Author Information

Articles by this author:

  • Tick Hall, Dick Cavett’s house in the historical Montauk Association, went on the market last week for the first time ever, for a cool $62 million.
  • Those watching East Hampton's Memorial Day parade on Monday donned raingear and stood under umbrellas as veterans, scouts, firefighters, and public officials marched down Main Street before gathering on the memorial green at Hook Mill to pay tribute to fallen soldiers.
  • In a dining room full of East Hampton employers, about six raised their hands when asked at an East Hampton Business Alliance breakfast last Thursday if they use the H-2B visa program to bring in seasonal foreign workers.
  • A little dog who captured the hearts of the South Fork when he went missing from East Hampton 15 months ago, has been found alive and well at the Town of Hempstead Animal Shelter, his owner said.
  • Jill Malusky has spent her career digging into the past, but at her office at the Osborn-Jackson House on March 24 the new executive director of the East Hampton Historical Society was very much looking to the future.
  • After saying two years ago that he had abandoned plans for a new swimming pool in the dunes at his oceanfront property on Drew Lane, David Zaslav was back before the East Hampton Village Zoning Board of Appeals on Friday proposing a major overhaul of his existing pool that looked to some board members almost like an entirely new pool.
  • Nancy Rowan, the owner of the Golden Eagle, and a longtime associate and new business partner, Michael Weisman, are preparing to bring back the art classes, and more, in a spot on North Main Street that they will call Studio 144.
  • Beth Doyle, the John M. Marshall Elementary School principal, and Russell Morgan, the assistant principal, took part in the Shadow a Student Challenge last month, hoping that by seeing the school through students’ eyes, they might identify ways to improve the John Marshall experience.
  • From playhouses and knitting to a well-stocked pantry and the perfect crafts room, Durell Godfrey’s second coloring book, “Color Your Happy Home” (Harlequin, $15.99), written with Barbara Ann Kipfer, is a celebration of all things cozy, comforting, and . . . well, homey. Things like coloring on a cold winter afternoon while your daughter is home sick from school, or pulling out the markers at the coffee table while a blizzard rages outside.
  • On the first day of a new quarter at East Hampton High School last week, the students in Andy Rigby’s woodworking and manufacturing classes wasted no time getting to work on the project at hand.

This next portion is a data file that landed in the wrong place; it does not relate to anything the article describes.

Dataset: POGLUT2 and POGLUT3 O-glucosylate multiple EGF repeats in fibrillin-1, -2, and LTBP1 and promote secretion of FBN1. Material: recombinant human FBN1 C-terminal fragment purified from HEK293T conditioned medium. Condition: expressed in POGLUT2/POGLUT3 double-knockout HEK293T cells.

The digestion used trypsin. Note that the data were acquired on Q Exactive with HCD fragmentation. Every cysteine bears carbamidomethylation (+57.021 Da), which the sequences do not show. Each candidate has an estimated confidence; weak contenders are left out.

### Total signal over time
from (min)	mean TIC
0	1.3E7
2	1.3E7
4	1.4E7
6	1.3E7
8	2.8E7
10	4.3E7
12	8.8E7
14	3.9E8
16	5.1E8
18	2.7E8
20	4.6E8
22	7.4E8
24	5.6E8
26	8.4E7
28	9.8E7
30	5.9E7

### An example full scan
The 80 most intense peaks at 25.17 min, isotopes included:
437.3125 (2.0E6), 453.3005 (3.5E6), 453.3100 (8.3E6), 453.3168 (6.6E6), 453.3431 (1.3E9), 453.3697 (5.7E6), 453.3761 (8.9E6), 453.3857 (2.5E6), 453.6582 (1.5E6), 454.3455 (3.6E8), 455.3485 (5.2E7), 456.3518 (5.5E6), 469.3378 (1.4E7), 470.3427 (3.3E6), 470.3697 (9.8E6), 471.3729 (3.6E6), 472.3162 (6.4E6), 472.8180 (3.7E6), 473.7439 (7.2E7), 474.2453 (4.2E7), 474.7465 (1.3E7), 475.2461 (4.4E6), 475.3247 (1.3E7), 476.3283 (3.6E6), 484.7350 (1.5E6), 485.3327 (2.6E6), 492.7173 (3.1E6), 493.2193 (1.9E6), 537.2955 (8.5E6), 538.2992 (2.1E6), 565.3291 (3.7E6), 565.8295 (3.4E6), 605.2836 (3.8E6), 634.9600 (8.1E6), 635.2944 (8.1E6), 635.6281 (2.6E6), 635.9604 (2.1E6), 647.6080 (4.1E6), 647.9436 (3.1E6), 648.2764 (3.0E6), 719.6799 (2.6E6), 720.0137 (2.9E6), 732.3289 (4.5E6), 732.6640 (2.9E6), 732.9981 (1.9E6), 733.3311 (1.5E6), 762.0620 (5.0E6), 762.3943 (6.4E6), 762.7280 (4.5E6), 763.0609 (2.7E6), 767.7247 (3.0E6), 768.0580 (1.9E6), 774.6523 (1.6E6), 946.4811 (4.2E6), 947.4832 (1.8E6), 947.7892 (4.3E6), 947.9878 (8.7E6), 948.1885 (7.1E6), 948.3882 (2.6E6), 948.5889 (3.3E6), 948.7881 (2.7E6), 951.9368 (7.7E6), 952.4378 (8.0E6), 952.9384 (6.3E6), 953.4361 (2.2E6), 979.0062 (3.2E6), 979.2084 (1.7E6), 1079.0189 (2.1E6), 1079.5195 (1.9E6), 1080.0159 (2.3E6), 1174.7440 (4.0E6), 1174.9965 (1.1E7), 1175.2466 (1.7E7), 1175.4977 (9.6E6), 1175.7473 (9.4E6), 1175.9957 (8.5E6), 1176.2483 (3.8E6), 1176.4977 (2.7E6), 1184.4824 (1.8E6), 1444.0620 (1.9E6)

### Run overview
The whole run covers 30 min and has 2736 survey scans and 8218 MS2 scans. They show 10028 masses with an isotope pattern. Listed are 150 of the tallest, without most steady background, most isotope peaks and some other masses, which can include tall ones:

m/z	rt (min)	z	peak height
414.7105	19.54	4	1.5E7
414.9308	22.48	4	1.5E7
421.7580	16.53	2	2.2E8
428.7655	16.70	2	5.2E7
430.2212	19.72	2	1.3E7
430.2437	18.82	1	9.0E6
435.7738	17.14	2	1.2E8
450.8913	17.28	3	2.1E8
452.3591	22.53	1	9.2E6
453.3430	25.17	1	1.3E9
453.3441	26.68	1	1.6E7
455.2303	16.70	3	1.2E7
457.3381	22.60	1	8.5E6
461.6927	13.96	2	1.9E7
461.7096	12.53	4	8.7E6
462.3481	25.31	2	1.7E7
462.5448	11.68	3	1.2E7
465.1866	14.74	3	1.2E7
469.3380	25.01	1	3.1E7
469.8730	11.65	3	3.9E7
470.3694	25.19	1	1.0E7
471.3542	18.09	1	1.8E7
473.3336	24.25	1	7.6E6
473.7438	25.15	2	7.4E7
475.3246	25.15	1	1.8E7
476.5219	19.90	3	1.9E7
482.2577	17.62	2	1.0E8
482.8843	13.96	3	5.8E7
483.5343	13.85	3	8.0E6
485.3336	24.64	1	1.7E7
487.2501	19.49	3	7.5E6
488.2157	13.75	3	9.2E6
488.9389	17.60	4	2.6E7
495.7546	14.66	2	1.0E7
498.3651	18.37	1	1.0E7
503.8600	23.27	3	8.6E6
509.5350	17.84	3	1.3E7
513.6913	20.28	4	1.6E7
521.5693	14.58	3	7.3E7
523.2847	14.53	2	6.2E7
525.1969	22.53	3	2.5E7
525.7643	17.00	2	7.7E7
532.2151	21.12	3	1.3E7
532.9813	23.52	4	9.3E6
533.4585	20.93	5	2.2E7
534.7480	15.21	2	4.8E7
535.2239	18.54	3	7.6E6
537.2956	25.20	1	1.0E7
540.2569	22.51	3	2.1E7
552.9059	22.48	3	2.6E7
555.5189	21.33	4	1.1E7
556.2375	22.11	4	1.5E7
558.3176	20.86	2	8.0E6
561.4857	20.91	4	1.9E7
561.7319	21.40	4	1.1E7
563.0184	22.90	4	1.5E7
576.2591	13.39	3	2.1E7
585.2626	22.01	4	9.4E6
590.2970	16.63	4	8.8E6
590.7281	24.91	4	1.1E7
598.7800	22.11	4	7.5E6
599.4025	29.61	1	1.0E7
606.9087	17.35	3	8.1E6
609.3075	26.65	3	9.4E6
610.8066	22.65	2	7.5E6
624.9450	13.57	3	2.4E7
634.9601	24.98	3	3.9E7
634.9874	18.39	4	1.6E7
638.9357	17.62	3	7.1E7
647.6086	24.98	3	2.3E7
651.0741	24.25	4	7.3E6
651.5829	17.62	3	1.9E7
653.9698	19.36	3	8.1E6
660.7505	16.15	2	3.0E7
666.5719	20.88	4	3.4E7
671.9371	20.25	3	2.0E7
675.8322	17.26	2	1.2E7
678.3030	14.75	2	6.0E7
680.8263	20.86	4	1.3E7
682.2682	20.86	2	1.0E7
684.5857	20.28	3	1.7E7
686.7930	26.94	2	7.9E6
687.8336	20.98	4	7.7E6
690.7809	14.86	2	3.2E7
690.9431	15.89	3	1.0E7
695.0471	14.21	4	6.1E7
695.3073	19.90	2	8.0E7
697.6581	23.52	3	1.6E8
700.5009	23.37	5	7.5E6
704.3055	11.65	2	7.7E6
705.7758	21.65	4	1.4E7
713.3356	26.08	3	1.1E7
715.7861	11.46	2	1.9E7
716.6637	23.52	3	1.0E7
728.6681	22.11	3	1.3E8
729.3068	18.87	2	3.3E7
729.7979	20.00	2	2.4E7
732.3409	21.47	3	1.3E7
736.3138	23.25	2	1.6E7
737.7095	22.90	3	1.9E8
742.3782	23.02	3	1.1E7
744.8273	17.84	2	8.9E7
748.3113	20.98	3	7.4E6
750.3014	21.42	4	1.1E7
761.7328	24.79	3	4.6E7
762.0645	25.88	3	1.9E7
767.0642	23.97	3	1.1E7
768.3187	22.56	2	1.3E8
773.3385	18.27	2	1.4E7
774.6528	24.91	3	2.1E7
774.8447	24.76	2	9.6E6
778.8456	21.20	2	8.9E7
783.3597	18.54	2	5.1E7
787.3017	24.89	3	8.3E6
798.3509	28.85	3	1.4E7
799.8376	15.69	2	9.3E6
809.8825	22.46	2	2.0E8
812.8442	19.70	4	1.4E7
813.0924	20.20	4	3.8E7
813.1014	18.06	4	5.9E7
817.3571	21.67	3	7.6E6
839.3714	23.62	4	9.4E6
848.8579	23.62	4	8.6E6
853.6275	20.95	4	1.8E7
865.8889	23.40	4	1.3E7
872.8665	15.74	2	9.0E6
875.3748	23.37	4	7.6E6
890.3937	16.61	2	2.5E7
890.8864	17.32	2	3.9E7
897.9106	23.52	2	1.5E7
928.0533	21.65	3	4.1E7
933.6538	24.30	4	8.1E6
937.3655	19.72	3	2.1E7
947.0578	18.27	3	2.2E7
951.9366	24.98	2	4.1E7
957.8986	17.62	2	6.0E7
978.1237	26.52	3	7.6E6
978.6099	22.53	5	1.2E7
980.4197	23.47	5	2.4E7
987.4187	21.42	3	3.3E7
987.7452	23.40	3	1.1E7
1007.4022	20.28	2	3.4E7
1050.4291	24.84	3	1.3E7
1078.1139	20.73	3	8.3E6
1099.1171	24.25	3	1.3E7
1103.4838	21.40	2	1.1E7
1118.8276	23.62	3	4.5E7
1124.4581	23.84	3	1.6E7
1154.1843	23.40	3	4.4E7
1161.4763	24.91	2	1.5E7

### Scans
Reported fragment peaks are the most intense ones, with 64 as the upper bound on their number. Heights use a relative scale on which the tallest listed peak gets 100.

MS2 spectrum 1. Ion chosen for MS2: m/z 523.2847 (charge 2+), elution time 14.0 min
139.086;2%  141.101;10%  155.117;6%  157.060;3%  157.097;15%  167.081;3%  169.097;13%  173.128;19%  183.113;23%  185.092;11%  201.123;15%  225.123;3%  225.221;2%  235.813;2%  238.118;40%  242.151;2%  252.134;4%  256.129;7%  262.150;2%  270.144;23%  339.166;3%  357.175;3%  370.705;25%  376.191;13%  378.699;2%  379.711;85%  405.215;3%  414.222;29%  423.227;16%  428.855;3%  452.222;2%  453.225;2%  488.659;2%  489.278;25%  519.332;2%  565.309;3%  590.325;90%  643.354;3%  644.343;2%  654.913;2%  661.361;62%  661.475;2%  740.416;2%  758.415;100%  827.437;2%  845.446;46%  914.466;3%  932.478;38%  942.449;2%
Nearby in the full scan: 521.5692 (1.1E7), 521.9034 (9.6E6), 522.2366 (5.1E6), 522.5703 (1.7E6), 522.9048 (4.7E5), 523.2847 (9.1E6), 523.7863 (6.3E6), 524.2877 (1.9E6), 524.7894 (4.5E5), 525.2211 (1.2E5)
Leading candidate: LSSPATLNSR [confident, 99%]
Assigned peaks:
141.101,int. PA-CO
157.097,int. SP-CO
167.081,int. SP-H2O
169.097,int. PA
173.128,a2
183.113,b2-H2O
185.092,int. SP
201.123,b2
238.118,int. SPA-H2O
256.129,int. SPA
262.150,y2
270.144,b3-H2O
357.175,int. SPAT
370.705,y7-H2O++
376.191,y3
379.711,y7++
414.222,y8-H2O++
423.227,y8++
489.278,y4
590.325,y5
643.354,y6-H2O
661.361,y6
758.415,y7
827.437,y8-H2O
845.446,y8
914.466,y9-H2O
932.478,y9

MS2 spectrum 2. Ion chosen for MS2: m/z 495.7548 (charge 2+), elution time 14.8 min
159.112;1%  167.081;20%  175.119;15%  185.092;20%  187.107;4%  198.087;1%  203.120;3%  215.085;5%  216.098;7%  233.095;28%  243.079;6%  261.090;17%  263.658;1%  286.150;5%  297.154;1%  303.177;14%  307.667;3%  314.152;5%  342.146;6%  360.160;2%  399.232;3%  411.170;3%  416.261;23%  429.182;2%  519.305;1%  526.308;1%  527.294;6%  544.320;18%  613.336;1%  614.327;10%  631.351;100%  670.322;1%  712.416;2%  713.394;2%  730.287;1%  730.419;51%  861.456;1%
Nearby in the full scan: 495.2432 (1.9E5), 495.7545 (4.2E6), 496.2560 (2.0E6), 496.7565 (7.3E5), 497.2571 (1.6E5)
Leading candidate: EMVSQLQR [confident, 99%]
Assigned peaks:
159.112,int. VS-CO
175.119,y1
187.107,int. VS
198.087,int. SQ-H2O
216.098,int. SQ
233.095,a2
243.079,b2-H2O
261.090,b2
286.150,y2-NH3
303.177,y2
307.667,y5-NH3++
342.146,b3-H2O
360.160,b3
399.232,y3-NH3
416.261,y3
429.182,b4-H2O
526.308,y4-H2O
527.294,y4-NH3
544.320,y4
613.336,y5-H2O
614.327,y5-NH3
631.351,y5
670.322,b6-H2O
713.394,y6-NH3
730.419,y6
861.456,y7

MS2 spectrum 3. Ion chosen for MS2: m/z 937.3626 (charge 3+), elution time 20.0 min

Blogs by this author:

  • For the second straight year, local residents are being encouraged to sign up for the Southampton Town Police Department's civilian academy. The 14-week course, with one night class per week, starts Jan. 24. While Southampton Town residents are given preference, residents from other East End towns and villages will be admitted, pending availability of seating. Several residents of East Hampton participated in classes held earlier this year.

    Minerva Perez, the executive director of Organizacion Latino-Americana, took the course earlier this year and encourages residents from all communities to participate. "It is a phenomenal and in-depth program covering all different aspects of policing at the local and county levels," she said Monday.

  • People began to line up at 8 Friday morning to be among the first admitted to an estate sale at Grey Gardens.
  • The application deadline for the Talley scholarship is Friday. Applicants must be residents of East Hampton Town.
  • This year, in addition to the usual Halloween fun to be had there on Tuesday, one local real estate broker is taking the opportunity to showcase two of her listings in a community-spirited way.
  • "Medicines in the home are a leading cause of accidental poisoning," the East Hampton Town Police Department cautions in a flier promoting a drug take-back day on Saturday at Town Hall.
  • The East Hampton School District is looking for teachers for the fall semester of continuing education classes for adults. Prospective teachers have been asked to contact Debbie Mansir, who is coordinating the program, by Wednesday.

    Past classes have included a range of subjects from Pilates to cooking to drawing and Spanish language. Classrooms will be available on Tuesday, Wednesday, and Thursday evenings from 5 to 9 p.m. from Oct. 9 through Dec. 9.

    Ms. Mansir can be reached at 631-329-6462 or by emailing dmansir@ehufsd.org with "proposed adult education class" in the subject line. Emails should include the teacher's name, address, phone number, and email, a course description, and the dates the class would be offered.
     

  • Following Friday's heavy rains, Suffolk County health officials have issued an advisory against swimming at certain beaches across the county, including Havens Beach in Sag Harbor.
  • The 1.6-pound specimen is half brown, half red.
  • With the support of the Alec and Hilaria Baldwin Foundation, the Hamptons International Film Festival is funding scholarships for five graduating seniors from East Hampton, Pierson, Bridgehampton, and Southampton High Schools and the Ross School, the festival announced Wednesday.
  • Faced with a dismal forecast for Saturday, the LongHouse Reserve in East Hampton has postponed a planned family day. Instead, it will be held on May 27 from 11 a.m. to 2 p.m.